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Prickly Heat

Prickly heat is quite a common condition caused by hot, humid conditions. When you sweat more than you usually do, the sweat can become trapped under the skin, leading to blocked sweat glands and a tell-tale skin rash:

  • A sea of bumps on the skin, in places such as the shoulders, arms, tights, back, and even face. 
  • Redness around these bumps. 
  • Slight swelling.
  • Terrible itching.

While your doctor will likely recommend a Hydrocortisone cream when you're diagnosed with prickly heat, I've personally found that showering with lukewarm water and copious amounts of baking soda usually leads to rapid improvement. Try to wear natural fabrics such as cotton, and loose clothes. 

Sunburn Blisters

Unlike prickly heat — an irritating but essentially harmless condition — sunburn blisters are extremely serious and should be treated as such. Anyone who has been sunburned so badly that they develop blisters, especially in combination with fever and chills, headaches, dizziness, and general malaise should seek medical attention. 

In addition:

  • Make sure you drink plenty of fluids!
  • Place yogurt and cucumber or honey on the skin. 
  • Cold compresses can also help. 
  • Keep your skin moisturized. 
  • Don't pop the blisters. 
  • Take fever-reducers if you have a fever. 

Solar Lentigo

Have you noticed darker, well-defined patches of skin that aren't raised after sun exposure? You may be dealing with solar lentigo, a perhaps scary-looking but benign skin condition. Only medical treatments like cryotherapy or laser treatment can get rid of these spots, but keeping them won't do you any physical harm. Just make sure to see a doctor to rule out skin cancer.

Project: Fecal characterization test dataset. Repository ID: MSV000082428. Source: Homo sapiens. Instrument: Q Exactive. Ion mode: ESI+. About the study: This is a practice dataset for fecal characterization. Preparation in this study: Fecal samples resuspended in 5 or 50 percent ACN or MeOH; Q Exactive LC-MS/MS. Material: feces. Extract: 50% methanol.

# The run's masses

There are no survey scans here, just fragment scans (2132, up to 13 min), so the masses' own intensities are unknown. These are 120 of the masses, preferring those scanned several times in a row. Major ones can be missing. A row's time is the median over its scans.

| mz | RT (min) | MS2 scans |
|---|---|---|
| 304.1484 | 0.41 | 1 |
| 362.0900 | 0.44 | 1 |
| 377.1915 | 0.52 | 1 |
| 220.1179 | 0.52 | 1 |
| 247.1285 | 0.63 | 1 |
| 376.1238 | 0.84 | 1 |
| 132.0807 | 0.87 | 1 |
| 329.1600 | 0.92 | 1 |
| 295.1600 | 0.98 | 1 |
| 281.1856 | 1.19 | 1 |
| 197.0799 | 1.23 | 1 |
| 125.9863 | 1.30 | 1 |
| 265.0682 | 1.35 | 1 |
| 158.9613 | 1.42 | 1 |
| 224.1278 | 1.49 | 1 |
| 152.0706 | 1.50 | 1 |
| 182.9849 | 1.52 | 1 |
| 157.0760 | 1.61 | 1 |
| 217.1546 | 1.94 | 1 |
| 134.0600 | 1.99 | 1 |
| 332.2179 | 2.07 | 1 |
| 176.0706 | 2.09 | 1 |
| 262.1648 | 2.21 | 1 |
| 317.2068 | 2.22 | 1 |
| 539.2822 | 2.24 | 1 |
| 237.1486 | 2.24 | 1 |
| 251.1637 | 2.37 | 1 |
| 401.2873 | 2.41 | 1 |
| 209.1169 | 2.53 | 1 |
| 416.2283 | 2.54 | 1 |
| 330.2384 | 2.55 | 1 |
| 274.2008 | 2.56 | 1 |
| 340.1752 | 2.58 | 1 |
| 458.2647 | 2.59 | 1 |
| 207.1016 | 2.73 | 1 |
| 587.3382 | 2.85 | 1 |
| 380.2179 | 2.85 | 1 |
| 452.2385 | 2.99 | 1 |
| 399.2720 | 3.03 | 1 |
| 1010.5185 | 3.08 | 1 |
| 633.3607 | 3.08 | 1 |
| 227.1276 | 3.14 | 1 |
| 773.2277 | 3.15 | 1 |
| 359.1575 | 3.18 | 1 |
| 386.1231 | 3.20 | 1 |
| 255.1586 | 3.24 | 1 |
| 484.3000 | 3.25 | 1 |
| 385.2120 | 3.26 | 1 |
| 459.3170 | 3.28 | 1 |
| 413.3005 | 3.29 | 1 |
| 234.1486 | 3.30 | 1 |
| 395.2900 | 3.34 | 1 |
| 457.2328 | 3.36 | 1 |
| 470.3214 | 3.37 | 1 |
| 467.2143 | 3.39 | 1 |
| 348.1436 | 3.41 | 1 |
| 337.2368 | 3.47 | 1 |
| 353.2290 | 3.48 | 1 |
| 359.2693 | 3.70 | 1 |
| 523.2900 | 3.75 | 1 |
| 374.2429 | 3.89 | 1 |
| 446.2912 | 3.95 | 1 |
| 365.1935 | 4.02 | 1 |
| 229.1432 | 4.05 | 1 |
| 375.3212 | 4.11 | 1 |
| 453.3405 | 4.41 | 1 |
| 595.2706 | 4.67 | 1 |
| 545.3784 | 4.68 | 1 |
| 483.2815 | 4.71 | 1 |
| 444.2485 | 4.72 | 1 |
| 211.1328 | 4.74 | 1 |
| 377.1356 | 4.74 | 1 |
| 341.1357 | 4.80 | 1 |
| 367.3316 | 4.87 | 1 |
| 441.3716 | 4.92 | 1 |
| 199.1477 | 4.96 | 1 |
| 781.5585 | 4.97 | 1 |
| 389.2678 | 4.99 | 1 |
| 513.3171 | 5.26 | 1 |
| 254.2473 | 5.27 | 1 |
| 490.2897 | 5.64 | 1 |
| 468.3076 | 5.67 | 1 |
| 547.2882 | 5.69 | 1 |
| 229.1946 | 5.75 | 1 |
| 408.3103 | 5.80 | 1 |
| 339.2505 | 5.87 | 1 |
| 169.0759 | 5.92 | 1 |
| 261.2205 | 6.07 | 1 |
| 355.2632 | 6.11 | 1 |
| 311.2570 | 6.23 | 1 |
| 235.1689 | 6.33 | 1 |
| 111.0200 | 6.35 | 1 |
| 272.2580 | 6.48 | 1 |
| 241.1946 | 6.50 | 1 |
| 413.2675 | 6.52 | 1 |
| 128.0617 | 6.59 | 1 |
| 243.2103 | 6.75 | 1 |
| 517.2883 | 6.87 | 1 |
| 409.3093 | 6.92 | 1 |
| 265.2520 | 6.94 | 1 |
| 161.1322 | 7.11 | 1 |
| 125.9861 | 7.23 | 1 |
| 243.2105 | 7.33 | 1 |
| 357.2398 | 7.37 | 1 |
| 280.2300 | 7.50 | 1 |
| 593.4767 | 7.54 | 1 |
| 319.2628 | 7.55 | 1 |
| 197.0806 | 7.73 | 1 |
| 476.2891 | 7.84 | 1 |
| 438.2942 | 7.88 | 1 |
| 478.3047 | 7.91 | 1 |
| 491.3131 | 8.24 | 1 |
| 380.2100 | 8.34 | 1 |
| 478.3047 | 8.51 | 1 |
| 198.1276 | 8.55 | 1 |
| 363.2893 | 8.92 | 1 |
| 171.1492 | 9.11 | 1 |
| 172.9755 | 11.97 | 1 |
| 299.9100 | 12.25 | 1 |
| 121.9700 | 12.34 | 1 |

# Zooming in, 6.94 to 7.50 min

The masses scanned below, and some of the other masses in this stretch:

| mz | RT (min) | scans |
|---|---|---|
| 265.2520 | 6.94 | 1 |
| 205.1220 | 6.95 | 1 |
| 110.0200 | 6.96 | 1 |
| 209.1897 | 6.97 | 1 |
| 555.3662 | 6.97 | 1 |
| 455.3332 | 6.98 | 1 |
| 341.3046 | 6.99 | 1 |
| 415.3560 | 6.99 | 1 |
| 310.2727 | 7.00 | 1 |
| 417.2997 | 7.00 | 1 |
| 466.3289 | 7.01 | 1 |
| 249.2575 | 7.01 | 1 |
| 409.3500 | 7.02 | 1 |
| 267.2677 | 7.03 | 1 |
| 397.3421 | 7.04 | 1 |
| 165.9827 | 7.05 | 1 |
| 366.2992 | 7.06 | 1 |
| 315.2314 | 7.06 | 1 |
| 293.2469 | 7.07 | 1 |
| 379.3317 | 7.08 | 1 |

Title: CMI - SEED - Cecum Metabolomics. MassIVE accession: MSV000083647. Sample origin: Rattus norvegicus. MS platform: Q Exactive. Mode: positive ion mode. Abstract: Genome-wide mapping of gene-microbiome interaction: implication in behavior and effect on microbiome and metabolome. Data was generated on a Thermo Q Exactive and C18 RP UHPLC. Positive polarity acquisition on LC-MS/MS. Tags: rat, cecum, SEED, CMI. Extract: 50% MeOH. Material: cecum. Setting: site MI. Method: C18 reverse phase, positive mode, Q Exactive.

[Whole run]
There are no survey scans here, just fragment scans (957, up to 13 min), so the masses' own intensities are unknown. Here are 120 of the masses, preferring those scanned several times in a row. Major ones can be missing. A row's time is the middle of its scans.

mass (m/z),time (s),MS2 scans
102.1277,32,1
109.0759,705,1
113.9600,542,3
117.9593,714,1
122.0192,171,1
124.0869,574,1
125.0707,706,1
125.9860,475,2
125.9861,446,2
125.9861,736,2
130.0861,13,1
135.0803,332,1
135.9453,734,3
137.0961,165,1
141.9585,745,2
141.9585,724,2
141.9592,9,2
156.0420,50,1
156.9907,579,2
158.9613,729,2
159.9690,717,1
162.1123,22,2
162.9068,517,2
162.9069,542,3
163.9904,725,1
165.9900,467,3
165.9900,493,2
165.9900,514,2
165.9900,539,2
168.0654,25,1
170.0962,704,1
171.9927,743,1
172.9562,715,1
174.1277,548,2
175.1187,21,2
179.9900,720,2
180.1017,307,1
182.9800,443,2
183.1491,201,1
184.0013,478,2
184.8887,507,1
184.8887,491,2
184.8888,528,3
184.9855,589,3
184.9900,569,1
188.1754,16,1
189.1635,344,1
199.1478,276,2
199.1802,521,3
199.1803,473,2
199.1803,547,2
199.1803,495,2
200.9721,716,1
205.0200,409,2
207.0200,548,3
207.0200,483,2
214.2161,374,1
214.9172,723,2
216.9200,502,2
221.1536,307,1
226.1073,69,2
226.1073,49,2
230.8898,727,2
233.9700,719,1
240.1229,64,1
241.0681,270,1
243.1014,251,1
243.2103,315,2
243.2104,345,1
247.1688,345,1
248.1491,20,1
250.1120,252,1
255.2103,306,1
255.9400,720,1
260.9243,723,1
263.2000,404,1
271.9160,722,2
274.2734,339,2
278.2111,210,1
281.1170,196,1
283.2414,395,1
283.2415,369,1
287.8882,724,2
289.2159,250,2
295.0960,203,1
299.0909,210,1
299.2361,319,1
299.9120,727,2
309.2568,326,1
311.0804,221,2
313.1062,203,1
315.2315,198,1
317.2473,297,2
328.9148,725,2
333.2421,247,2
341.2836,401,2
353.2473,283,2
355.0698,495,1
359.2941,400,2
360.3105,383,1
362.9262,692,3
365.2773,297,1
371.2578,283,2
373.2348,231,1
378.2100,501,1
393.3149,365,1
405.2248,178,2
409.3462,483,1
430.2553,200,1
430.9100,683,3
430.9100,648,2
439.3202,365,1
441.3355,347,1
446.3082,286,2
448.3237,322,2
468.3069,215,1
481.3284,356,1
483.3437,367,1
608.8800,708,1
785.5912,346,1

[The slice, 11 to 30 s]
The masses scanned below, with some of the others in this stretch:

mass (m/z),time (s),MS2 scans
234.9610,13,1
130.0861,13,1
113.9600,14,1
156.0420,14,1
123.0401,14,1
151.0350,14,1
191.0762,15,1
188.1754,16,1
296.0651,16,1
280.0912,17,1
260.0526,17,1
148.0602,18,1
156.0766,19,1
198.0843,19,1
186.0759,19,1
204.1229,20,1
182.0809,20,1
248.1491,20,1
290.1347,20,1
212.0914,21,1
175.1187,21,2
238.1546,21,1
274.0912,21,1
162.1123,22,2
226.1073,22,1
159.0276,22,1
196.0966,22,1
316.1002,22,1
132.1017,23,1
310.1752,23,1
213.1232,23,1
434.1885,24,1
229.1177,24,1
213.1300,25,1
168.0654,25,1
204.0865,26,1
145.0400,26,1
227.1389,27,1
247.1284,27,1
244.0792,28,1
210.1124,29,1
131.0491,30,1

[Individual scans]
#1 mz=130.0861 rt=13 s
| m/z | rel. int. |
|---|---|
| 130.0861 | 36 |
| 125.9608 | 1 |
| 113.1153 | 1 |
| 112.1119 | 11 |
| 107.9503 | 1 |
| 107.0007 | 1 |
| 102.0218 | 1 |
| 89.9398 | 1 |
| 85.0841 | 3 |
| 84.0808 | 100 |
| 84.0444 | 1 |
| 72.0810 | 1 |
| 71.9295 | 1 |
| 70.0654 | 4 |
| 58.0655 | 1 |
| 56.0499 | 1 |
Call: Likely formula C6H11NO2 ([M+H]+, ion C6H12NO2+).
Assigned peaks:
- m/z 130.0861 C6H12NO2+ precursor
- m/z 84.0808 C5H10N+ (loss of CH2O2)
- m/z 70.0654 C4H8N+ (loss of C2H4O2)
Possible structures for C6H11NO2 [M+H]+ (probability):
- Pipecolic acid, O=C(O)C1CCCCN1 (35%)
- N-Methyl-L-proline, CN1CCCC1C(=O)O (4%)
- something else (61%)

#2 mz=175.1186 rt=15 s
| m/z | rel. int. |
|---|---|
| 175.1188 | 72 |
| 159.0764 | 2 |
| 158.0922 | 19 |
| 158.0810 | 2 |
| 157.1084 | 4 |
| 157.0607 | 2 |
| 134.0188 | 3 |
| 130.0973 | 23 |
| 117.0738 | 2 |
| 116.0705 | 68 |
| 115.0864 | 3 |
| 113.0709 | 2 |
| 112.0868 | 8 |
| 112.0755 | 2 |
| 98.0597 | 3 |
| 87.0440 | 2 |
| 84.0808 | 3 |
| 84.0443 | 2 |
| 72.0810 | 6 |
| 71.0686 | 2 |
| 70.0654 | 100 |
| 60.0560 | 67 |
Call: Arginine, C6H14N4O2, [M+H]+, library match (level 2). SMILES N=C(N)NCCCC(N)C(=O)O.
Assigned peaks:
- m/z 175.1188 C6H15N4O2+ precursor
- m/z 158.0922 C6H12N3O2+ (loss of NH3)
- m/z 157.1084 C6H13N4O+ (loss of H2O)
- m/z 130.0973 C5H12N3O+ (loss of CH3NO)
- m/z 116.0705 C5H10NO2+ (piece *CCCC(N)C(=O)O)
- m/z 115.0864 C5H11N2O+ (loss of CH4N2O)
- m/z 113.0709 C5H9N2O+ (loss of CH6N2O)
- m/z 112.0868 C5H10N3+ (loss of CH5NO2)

More Serious Skin Conditions As The Result Of Sun Exposure

Excessive sun exposure can additionally — as we all know — lead to various forms of skin cancer:

  • Basal cell carcinoma grows in the deepest layer of the epidermis and looks like a strange, often slightly bloody, mole of various sizes.
  • Squamous cell carcinoma has a similar appearance but proliferates across the layers of the epidermis. 
  • Malignant melanoma also looks like moles, and sometimes arises from moles. 

Basal cell carcinoma and squamous cell carcinoma are both unlikely to spread to other parts of the body, while melanoma can spread quite easily. In all cases, patients greatly benefit from timely diagnosis and treatment. Contrary to popular belief, even malignant melanoma is nearly always curable if it is detected and treated on time, though not seeking medical advice and/or not receiving treatment facilitates the spread of the cancer, which can be fatal. 

The moral of the story? There are several, actually. 

Your risk of skin cancer goes up the more time you spend in the sun unprotected, so be sun-safe:

  • Always use sunscreen, though it can never completely protect you. 
  • Take note of the UV index reported by your local news. 
  • Stay inside during the hottest hours of the day when the UV index is high. 
  • Realize that staying in the shade isn't enough to protect you. 

Then, whenever you notice skin changes you're even vaguely suspicious about or scared of, have a doctor check them out. Timely diagnosis and treatment could save your life!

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